And in Sochi Hamilton was comparatively average against Bottas, who had the same problem and managed to win the race. Monaco yielded the same order of merit.
On that front, 2017 has a similar feel to 2012 when Vettel and Fernando Alonso did battle in vastly differing machinery. There was the Red Bull: the fast, one size fits all car in which the German had an array of off-days, such as those in Malaysia, China and Monaco where he finished behind Mark Webber, before overcoming set-up misdemeanors to win a succession of grands prix later in the year to secure the title.
It’s a path Mercedes are currently being led down with Hamilton. In contrast, Vettel now emerges in the shadow of Alonso’s consistency that put him on the podium for much of the season in an inferior car.
Oh how ominous it is, that the faster car won out on that occasion.
In other news, Valtteri Bottas has staked a further claim for his championship credentials and is now within a race win of the summit, albeit one that will edge away if he doesn’t find a level of raw speed that he hadn’t obtained before Austria.
Even so, going from ninth to second in the current formula is nothing to be sniffed at. So there’s every chance he could emerge the victor in a fight that will most likely be swayed by non-scores.
On Vettel’s lack of pace and his rare absence from contention for victory, it was a couple of tenths he lacked in qualifying that signified a line of deficiencies, which in turn summed up his weekend.
From a disgruntled third on the grid, the 30-year-old spun his wheels and went nowhere, relative to Verstappen who shot ahead and hung on to the final podium spot until the end of the first stint. By that point Vettel’s race had been ruined by the Dutchman’s stubborn – and justified – defence. And that forced the championship leader into an early attempt at an undercut, which wore out his tires and meant he would never get within touching distance of his team mate to at least beg the question whether team orders could feature.
In fairness to Kimi Raikkonen, he had the pace all weekend and looked every bit the equal of Vettel, who could have finished second to minimise the damage done by the Mercedes’ pace; instead the wound is there for all to see, and the championship lead is odds-on to be surrendered at the next round if history is anything to go by.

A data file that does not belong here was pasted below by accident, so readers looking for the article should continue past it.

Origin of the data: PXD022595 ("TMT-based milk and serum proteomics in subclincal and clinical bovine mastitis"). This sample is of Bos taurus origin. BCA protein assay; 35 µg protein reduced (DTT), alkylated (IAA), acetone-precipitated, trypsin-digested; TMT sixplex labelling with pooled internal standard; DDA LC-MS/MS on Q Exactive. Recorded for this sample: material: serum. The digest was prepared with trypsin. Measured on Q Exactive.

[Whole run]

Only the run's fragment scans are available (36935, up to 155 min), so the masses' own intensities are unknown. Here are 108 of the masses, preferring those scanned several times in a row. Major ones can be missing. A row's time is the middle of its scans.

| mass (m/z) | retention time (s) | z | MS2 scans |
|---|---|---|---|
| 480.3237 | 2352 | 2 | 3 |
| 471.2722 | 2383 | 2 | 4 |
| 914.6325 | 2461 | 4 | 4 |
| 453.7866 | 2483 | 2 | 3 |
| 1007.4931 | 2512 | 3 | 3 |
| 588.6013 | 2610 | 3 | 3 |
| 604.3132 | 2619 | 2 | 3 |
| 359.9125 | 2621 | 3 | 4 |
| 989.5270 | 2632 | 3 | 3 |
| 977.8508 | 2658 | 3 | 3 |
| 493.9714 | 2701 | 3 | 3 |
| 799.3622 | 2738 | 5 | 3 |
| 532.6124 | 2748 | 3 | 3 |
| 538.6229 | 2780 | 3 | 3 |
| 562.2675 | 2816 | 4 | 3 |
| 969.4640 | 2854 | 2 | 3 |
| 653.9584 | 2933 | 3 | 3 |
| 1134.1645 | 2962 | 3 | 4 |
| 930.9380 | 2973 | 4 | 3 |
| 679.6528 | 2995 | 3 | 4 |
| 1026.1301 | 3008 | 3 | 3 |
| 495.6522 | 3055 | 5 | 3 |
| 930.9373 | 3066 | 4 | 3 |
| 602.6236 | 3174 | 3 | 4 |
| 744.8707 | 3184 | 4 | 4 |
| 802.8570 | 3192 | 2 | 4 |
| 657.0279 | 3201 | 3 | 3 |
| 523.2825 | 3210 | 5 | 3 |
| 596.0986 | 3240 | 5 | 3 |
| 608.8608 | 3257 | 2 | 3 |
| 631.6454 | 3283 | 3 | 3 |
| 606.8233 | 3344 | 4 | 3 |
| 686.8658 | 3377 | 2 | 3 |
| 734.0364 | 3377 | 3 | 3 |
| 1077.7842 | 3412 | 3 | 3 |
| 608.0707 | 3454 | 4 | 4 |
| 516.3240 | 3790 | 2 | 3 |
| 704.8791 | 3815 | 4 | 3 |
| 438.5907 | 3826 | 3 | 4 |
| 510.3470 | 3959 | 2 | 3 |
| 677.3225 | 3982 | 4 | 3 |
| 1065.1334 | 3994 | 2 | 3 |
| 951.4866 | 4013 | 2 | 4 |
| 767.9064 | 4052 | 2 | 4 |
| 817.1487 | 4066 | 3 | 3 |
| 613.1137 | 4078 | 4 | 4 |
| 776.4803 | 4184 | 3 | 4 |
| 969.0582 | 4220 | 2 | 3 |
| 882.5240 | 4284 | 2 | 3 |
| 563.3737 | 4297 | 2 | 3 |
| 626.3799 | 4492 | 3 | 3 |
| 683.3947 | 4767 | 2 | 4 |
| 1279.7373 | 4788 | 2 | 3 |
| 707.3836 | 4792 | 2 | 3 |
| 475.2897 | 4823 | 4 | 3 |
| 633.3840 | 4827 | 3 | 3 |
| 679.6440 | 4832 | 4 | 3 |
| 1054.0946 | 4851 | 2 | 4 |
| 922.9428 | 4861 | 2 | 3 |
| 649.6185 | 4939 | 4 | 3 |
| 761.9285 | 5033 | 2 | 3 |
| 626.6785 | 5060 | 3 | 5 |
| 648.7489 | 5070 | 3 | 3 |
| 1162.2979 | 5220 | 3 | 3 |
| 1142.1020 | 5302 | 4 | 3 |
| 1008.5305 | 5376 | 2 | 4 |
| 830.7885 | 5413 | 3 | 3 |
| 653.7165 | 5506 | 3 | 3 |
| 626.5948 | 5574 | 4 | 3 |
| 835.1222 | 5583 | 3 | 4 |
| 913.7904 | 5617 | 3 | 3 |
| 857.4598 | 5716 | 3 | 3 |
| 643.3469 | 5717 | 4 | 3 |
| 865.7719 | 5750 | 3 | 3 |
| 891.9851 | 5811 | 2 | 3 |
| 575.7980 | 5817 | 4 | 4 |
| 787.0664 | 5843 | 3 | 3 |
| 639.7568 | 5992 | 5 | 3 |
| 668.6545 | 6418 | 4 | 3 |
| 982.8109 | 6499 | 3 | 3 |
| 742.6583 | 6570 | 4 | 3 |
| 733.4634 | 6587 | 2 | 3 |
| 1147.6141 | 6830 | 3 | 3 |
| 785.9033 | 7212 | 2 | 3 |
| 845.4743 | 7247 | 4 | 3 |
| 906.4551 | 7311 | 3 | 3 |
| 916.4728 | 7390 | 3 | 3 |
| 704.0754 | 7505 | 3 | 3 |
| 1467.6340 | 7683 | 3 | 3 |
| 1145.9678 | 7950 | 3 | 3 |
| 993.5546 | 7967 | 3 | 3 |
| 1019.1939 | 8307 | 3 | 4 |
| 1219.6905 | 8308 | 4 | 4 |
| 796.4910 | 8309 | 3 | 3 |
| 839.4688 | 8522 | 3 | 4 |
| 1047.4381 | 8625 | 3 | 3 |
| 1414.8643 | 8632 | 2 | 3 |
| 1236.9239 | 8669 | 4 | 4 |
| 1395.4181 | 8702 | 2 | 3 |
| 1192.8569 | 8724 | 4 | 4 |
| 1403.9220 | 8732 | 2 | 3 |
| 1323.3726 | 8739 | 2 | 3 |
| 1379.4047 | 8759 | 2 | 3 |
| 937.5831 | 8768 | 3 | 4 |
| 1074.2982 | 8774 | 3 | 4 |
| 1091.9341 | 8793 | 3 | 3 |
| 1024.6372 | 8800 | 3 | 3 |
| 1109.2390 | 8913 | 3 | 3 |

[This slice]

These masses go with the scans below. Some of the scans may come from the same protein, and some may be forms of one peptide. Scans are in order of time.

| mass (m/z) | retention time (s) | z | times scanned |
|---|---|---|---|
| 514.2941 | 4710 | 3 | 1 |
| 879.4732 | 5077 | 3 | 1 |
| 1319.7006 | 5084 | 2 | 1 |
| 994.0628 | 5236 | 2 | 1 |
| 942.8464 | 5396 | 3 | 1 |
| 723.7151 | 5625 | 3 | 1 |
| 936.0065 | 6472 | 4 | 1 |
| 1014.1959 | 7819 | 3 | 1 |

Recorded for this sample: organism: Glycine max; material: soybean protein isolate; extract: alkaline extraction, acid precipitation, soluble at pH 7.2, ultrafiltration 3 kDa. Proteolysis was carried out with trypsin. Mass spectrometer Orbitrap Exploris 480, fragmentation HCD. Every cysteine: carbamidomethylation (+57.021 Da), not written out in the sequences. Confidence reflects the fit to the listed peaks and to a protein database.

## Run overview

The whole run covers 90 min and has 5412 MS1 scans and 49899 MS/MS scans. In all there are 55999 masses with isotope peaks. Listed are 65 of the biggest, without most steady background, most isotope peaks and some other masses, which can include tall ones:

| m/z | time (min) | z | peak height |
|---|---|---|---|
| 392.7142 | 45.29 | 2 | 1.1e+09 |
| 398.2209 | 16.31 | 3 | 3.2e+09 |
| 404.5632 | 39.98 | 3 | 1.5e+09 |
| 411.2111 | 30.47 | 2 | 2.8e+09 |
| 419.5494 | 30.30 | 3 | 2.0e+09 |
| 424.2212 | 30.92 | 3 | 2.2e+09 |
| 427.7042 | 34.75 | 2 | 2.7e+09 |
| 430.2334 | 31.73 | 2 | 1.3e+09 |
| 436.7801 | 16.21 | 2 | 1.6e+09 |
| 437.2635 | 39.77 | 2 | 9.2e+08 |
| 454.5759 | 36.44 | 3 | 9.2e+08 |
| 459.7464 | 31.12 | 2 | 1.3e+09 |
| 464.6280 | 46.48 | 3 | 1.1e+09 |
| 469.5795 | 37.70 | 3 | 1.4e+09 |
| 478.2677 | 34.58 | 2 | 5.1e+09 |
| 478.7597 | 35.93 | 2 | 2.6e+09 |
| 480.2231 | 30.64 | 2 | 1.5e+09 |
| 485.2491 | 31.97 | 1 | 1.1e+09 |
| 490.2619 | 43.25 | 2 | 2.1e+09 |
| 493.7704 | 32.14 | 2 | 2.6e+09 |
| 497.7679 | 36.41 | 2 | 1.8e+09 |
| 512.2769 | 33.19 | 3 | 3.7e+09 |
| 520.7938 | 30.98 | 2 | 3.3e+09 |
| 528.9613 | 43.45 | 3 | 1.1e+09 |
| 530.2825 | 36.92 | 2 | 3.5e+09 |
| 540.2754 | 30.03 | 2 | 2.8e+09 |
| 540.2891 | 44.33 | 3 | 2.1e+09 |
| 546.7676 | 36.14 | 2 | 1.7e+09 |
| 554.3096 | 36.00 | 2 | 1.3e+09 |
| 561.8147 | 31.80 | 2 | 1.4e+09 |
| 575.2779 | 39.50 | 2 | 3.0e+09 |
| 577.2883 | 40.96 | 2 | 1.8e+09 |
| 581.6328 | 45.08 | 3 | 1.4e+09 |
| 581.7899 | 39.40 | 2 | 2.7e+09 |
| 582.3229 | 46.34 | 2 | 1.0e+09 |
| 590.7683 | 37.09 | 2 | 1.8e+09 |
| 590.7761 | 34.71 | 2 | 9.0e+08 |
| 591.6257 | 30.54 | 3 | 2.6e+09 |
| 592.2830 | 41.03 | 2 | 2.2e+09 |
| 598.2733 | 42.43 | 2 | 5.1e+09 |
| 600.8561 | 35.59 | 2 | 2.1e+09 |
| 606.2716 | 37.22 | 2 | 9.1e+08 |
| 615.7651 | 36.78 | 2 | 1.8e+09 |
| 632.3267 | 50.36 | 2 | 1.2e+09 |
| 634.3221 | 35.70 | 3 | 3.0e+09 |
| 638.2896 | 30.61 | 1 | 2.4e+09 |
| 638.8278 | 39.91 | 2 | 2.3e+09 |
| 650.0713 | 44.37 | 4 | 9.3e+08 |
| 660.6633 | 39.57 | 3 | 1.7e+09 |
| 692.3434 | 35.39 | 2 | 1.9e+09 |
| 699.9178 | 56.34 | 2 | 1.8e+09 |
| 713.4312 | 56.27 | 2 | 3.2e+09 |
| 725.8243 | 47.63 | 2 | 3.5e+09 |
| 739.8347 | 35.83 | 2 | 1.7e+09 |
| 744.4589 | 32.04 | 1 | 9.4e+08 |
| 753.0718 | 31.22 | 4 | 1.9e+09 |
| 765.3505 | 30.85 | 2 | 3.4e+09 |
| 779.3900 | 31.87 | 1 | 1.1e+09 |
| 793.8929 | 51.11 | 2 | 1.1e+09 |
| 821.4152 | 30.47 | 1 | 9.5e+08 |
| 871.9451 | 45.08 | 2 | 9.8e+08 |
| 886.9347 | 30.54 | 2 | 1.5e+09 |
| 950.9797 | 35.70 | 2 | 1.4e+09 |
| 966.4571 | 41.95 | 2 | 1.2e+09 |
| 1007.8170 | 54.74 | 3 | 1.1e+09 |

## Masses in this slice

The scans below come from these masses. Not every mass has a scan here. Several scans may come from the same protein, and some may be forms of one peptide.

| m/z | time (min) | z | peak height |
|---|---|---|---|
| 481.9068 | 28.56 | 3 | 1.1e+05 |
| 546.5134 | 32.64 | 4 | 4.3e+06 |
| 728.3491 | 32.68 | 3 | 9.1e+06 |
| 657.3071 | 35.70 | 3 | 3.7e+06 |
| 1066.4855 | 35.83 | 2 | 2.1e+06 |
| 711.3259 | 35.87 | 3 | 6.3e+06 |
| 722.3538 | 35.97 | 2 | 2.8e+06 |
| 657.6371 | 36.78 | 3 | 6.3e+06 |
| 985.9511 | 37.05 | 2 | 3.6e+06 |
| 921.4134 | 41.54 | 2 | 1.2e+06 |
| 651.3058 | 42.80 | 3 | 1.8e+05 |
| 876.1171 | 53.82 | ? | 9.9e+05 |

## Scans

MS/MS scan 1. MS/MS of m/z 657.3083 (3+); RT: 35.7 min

Aside from its usual drama, the British Grand Prix gave up some real gems of performances from the drivers. Nico Hulkenberg showed what he hasn’t quite boasted since leaving Sauber and got the absolute maximum out of his Renault to comfortably beat the Force Indias, even mixing it with the Red Bulls – if not lurking in the background.
Sixth place doesn’t necessarily signal a leap forward in car performance, as much as it does a stand out individual performance – but the consistency with which the former GP2 champion displayed his pace is certainly promising.
Likewise, Daniel Ricciardo got the best from his car and had a race that almost certainly put a smile on the face – if it’s even possible – of Helmut Marko, who had said that seventh would amount to a good race.
So surely fifth place, despite overtaking half the field twice and pulling off a double overtake at Village as well as a number of passes at Stowe and one at Copse, is a certifiably great race. Or at least, so says the public who voted him Driver of the Day.
On the topic of overtaking, there seemed to be a general ability to follow another car through Maggots and Becketts in order to pull off a move at the end of the Hangar straight, which led to some gripping scraps – Vettel on Verstappen being the most memorable. That said, most found it all too easy to pass another driver before Stowe, so perhaps the DRS was a touch overpowering.
Still, when processions like Monaco and Barcelona reappear on the calendar year on year it’s good to know the future of the British Grand Prix at Silverstone is safe for years to come.
♦ Callum Springall is a member of The NR F1 Podcast crew. You can follow Callum on Twitter @callumspring18